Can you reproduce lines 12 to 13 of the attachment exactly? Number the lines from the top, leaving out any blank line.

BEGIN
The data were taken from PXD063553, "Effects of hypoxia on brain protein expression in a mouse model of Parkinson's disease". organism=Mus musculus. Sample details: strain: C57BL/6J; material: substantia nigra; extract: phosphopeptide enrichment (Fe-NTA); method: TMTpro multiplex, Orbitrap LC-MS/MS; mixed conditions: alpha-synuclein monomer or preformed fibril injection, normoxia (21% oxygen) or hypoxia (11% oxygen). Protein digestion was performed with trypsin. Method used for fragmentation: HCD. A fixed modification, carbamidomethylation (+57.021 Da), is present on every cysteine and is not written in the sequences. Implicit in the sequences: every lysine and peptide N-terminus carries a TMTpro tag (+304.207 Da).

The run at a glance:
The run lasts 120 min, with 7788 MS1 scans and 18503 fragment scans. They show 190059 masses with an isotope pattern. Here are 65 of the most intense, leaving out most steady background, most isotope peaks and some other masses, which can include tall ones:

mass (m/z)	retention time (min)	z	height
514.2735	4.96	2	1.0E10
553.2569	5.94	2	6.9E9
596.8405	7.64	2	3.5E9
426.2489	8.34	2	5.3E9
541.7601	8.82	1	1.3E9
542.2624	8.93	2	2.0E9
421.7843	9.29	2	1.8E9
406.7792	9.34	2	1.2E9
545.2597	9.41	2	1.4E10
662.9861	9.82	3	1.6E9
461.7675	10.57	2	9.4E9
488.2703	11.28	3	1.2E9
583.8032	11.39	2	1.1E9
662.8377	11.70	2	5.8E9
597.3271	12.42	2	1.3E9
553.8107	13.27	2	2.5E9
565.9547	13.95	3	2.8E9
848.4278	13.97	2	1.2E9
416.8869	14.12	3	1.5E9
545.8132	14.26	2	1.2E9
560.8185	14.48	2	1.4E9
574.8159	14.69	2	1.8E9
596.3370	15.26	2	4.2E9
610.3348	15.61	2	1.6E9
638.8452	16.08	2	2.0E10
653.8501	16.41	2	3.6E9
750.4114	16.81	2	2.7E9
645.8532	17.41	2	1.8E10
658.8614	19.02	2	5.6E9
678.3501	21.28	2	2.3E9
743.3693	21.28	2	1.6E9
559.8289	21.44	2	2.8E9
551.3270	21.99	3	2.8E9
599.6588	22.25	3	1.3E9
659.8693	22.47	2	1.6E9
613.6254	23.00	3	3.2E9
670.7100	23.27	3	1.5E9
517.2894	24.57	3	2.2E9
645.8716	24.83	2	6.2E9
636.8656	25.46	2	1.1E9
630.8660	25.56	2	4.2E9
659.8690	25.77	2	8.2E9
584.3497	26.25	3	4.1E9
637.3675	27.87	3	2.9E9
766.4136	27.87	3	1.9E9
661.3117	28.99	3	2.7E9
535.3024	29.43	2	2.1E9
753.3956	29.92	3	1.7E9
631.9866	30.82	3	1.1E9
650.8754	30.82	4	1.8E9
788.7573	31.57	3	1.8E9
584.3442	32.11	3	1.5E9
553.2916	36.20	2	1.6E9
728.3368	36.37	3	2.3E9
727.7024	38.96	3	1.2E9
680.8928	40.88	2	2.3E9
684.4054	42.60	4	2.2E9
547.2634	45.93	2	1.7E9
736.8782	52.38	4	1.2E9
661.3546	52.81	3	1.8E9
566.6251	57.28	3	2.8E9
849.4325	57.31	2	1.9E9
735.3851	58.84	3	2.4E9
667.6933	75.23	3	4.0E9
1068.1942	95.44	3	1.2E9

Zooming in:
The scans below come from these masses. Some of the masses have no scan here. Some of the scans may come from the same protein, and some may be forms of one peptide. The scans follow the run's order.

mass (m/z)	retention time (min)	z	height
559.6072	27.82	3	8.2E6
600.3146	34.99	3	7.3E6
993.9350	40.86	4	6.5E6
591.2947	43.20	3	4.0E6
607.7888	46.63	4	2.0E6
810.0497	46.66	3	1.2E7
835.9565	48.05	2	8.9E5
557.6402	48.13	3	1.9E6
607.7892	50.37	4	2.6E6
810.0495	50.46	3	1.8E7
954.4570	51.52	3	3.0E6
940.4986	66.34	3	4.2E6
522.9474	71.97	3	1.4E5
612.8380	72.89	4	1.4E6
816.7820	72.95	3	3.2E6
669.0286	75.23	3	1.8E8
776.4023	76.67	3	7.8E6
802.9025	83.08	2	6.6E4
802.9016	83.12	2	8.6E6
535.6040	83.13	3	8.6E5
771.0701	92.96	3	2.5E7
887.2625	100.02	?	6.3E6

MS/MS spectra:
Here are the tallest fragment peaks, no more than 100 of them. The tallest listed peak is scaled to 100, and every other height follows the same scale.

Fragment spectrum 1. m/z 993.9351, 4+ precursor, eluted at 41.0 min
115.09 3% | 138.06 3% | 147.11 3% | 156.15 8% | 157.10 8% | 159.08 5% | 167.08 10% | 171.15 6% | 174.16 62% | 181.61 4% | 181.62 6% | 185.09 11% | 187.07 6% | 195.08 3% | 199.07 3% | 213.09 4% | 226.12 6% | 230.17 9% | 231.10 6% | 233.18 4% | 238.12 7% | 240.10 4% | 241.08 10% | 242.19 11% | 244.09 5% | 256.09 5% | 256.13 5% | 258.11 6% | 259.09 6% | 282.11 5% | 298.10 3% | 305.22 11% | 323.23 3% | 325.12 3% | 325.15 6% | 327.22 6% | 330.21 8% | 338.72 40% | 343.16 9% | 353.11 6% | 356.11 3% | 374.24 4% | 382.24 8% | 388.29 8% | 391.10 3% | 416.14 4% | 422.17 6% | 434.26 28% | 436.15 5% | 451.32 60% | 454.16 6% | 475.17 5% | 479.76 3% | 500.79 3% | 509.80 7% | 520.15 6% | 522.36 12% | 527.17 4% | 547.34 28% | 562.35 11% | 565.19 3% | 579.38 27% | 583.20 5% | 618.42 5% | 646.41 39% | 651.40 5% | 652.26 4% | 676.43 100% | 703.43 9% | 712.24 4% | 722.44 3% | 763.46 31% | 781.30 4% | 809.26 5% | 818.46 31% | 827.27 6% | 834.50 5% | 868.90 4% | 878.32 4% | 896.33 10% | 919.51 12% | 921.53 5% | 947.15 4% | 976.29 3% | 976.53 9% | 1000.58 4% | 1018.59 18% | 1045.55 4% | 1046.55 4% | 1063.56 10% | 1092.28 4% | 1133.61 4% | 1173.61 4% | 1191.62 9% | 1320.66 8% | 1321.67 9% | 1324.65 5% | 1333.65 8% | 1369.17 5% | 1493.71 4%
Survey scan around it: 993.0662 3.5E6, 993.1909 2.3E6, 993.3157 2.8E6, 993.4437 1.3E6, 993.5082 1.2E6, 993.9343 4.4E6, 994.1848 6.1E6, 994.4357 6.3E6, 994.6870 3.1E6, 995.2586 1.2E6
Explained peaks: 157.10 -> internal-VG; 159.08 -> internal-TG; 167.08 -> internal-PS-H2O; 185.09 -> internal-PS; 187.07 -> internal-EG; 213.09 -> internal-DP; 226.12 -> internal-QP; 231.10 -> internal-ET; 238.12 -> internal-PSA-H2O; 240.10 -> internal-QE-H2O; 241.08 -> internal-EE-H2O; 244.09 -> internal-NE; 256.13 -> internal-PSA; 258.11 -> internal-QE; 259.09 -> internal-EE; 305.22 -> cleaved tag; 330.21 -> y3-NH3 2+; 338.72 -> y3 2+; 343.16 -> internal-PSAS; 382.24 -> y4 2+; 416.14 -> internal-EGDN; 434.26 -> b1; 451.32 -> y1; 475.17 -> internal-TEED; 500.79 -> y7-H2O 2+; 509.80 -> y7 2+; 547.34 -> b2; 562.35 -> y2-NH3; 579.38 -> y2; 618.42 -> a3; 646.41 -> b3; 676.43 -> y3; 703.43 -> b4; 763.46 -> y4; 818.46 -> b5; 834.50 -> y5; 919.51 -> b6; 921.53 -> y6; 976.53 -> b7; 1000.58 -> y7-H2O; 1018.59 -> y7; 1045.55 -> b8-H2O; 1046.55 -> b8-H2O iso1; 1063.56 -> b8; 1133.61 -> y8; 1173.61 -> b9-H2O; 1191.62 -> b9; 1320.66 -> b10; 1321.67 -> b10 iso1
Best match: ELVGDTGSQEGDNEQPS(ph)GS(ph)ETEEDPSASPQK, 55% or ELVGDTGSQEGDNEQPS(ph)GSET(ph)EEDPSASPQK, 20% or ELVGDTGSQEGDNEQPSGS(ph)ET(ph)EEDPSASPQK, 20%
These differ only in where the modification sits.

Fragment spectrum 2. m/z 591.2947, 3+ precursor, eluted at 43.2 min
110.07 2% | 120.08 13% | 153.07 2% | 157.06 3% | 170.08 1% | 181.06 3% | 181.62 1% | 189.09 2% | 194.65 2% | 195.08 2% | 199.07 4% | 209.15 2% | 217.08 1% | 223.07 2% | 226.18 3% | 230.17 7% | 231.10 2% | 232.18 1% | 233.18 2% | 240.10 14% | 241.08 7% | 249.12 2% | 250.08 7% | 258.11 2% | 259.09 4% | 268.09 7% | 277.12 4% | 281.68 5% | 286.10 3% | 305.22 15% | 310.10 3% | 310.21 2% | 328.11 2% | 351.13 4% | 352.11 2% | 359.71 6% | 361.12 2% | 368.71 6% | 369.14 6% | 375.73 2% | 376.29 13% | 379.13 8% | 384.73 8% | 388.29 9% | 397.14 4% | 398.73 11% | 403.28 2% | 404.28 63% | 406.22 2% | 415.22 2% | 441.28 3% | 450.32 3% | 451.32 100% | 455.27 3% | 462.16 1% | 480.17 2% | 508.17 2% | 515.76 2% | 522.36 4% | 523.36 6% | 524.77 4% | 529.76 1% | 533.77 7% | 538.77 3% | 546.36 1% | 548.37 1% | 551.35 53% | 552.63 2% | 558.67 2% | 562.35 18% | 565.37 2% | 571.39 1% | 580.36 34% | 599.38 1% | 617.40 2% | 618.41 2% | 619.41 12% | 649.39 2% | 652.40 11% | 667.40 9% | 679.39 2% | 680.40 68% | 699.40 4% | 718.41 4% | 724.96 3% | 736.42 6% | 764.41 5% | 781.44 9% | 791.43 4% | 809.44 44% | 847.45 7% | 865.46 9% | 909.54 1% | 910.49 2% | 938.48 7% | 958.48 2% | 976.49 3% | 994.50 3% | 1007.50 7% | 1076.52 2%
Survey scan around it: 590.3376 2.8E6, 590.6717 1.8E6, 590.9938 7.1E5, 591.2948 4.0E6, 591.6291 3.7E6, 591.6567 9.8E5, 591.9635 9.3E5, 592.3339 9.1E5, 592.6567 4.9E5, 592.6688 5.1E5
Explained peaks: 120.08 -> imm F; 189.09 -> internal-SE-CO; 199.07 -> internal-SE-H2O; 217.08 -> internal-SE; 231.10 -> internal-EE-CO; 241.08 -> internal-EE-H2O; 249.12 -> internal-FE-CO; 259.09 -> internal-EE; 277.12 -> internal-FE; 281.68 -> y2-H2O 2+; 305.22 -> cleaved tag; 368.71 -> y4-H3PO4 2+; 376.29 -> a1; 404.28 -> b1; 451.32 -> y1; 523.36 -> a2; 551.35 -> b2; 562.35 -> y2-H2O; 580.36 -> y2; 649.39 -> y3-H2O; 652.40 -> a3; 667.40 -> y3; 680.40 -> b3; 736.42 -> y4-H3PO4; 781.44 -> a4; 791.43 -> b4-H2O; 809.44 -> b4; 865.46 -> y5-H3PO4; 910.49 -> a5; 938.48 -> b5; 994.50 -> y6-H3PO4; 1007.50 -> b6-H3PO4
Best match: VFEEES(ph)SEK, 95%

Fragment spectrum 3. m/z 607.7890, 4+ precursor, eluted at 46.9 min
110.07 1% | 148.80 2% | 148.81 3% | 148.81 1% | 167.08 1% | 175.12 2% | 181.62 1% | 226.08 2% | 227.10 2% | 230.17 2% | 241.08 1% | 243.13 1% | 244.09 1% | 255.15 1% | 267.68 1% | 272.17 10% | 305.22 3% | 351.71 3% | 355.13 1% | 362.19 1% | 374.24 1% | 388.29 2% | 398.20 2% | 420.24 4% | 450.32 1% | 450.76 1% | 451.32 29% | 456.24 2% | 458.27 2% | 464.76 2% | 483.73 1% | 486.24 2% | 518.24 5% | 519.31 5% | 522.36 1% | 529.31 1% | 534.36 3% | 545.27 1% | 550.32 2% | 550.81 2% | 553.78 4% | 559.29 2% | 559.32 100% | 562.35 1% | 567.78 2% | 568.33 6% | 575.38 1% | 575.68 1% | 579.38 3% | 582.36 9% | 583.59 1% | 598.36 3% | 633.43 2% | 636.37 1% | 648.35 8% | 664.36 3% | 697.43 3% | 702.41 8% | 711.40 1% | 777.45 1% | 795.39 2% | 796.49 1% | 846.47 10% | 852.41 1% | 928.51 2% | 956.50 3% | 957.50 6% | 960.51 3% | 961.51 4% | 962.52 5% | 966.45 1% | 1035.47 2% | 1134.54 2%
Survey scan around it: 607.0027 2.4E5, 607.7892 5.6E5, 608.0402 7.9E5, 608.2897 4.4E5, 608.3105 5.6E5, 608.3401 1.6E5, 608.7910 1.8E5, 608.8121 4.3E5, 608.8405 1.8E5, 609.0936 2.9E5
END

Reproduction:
406.7792	9.34	2	1.2E9
545.2597	9.41	2	1.4E10